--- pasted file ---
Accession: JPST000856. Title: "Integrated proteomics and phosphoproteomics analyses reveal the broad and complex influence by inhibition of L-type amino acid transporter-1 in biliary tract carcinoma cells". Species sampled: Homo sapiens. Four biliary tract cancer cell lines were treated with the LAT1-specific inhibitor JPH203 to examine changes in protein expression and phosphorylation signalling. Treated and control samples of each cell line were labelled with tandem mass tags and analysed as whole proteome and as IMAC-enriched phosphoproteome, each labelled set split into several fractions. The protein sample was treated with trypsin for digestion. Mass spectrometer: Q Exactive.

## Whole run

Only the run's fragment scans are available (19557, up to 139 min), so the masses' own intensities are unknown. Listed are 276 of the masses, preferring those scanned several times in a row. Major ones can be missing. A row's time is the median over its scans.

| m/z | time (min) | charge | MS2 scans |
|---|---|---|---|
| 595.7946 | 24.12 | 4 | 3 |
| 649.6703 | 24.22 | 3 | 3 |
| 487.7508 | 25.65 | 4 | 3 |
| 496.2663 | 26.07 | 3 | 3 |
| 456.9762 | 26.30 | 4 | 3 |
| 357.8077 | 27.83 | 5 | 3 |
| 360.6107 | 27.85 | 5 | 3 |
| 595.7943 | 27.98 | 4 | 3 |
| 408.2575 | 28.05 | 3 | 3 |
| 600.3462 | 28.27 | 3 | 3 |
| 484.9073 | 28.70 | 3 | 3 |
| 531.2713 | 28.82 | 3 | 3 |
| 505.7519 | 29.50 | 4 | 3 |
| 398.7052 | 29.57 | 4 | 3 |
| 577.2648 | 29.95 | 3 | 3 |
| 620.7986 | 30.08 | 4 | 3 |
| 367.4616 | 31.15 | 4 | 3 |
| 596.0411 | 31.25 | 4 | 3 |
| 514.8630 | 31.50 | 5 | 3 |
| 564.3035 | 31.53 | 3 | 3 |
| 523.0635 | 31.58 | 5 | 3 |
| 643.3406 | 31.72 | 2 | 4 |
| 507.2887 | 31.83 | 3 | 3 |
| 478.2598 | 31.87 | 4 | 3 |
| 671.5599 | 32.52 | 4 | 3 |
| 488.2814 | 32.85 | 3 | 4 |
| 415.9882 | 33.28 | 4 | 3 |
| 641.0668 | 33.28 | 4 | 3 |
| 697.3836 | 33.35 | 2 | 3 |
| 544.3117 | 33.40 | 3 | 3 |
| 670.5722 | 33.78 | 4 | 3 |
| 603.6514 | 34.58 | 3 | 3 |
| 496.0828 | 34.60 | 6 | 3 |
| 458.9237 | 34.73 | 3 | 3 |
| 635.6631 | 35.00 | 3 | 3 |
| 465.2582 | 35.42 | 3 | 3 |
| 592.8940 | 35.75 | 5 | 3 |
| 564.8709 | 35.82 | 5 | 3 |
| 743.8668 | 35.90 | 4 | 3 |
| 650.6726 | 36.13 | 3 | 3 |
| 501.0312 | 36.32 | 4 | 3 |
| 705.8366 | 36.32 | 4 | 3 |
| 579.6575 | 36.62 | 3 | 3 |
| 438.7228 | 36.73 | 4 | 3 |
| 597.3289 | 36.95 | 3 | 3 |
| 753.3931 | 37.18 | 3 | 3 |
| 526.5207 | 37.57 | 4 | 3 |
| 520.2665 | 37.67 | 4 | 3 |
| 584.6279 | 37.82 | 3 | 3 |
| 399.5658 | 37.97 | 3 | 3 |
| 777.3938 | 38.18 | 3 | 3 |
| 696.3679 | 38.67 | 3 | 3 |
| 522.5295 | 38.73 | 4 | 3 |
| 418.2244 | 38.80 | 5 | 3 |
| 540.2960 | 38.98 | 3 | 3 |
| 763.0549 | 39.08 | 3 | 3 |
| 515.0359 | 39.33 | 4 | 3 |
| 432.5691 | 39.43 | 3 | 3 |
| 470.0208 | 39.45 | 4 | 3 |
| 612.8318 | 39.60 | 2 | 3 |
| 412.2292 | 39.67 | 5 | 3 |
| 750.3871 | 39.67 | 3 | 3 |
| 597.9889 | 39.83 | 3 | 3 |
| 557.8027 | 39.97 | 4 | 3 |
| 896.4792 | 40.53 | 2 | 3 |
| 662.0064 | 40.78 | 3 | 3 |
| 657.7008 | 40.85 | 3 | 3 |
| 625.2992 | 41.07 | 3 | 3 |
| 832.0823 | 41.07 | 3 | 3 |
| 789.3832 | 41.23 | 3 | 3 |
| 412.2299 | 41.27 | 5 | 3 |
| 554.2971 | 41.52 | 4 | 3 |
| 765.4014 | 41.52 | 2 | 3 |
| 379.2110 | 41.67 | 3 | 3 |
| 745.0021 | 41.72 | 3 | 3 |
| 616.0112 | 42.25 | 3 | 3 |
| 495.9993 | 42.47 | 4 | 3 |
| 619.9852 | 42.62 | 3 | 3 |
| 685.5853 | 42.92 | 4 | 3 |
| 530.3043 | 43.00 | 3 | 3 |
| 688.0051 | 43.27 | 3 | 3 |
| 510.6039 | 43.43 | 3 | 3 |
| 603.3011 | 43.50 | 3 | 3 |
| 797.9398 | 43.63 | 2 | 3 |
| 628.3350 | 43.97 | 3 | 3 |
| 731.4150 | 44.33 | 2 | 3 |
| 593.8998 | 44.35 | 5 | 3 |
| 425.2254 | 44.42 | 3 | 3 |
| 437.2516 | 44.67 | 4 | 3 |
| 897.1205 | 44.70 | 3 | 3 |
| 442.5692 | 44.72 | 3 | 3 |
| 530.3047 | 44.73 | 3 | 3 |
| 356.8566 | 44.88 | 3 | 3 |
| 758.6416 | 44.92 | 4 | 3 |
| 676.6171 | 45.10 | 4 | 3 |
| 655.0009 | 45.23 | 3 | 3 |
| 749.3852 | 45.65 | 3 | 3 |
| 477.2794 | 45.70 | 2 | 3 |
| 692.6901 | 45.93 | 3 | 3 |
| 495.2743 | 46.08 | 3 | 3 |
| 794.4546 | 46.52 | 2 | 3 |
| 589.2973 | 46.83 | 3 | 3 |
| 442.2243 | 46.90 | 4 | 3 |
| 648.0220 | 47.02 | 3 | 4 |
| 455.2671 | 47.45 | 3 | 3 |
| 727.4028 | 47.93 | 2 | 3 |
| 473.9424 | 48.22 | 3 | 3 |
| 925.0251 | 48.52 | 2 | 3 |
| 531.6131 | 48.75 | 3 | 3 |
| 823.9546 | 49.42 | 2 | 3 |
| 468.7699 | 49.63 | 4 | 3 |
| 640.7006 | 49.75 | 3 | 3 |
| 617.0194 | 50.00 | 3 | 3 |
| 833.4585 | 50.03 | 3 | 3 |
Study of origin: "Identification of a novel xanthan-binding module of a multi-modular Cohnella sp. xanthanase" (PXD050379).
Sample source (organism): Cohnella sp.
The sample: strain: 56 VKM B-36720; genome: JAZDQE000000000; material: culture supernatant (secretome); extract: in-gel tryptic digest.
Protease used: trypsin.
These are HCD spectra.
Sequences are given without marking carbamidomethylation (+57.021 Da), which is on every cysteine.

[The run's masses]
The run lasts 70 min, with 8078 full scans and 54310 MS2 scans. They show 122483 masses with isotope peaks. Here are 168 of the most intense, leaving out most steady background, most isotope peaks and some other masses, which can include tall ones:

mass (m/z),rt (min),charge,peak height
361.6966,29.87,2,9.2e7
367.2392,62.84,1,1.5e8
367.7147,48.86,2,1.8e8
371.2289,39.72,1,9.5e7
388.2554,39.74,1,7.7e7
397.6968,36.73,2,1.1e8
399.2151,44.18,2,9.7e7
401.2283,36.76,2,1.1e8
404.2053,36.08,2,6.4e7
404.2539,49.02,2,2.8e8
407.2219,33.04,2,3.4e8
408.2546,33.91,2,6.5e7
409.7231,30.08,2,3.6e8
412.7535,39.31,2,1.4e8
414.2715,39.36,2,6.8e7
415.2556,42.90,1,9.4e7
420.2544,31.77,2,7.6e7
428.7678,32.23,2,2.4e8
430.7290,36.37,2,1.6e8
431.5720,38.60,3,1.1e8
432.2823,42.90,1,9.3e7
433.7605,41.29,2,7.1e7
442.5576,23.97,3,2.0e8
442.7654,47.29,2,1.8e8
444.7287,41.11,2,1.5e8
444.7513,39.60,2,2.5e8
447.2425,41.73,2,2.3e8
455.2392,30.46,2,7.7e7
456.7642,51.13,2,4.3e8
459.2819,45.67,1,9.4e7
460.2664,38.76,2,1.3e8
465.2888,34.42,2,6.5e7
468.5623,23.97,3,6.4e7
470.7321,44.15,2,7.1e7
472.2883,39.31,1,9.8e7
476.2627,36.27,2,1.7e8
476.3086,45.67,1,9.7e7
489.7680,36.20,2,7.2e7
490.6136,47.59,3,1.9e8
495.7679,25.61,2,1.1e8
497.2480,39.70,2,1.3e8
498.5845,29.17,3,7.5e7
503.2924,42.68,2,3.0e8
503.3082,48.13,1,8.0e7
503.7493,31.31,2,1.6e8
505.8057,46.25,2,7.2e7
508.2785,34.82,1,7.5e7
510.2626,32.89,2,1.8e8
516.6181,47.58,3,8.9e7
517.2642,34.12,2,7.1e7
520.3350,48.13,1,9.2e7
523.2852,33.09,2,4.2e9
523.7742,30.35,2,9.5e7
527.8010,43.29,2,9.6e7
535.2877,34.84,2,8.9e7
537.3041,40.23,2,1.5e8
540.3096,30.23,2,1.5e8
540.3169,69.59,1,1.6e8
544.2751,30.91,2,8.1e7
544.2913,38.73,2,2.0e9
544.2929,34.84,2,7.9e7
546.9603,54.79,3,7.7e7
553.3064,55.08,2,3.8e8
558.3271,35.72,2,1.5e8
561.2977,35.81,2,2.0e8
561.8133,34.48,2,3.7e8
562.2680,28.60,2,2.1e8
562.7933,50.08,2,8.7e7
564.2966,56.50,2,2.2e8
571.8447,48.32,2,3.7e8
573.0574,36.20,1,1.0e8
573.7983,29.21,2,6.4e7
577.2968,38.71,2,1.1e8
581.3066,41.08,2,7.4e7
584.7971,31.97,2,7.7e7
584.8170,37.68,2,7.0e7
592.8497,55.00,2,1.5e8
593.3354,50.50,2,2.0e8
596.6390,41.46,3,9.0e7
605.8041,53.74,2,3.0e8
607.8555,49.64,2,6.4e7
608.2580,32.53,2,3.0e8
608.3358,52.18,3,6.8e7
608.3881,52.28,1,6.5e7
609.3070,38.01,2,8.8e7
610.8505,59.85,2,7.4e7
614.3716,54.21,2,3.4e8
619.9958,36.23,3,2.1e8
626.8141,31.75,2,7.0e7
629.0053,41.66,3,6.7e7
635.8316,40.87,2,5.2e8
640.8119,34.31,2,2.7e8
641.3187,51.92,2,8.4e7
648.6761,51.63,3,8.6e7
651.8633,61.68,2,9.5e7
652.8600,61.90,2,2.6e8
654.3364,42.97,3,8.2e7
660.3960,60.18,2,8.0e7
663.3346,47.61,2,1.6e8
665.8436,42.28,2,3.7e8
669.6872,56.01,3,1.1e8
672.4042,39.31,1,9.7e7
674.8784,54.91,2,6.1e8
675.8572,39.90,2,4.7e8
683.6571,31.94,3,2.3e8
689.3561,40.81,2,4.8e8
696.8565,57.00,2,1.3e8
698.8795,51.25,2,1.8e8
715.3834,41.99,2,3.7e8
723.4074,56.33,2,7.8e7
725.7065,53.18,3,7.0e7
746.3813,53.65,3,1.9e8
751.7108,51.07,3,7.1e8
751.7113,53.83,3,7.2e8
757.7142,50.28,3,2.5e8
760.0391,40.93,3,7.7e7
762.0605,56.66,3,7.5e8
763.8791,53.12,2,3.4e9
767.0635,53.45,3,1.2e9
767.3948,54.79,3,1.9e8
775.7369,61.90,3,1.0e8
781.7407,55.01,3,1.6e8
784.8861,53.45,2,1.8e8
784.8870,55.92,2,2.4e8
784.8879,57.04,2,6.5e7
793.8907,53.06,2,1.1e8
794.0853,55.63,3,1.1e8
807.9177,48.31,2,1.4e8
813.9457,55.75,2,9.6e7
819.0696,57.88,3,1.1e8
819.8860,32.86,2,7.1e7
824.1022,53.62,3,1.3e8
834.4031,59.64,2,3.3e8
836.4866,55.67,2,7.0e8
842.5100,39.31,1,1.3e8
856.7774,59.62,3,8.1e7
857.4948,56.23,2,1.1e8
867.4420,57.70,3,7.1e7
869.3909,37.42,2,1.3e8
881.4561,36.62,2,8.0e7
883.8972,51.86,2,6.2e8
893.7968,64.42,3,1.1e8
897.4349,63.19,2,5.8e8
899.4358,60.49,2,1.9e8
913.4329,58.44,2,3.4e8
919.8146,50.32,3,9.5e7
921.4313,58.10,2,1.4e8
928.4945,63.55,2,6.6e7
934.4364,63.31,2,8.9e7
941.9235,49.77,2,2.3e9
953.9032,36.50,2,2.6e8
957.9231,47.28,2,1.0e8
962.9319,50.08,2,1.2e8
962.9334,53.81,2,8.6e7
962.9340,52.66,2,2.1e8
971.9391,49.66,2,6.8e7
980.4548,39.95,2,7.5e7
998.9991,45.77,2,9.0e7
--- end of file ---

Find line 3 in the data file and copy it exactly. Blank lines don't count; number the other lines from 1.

Only the run's fragment scans are available (19557, up to 139 min), so the masses' own intensities are unknown. Listed are 276 of the masses, preferring those scanned several times in a row. Major ones can be missing. A row's time is the median over its scans.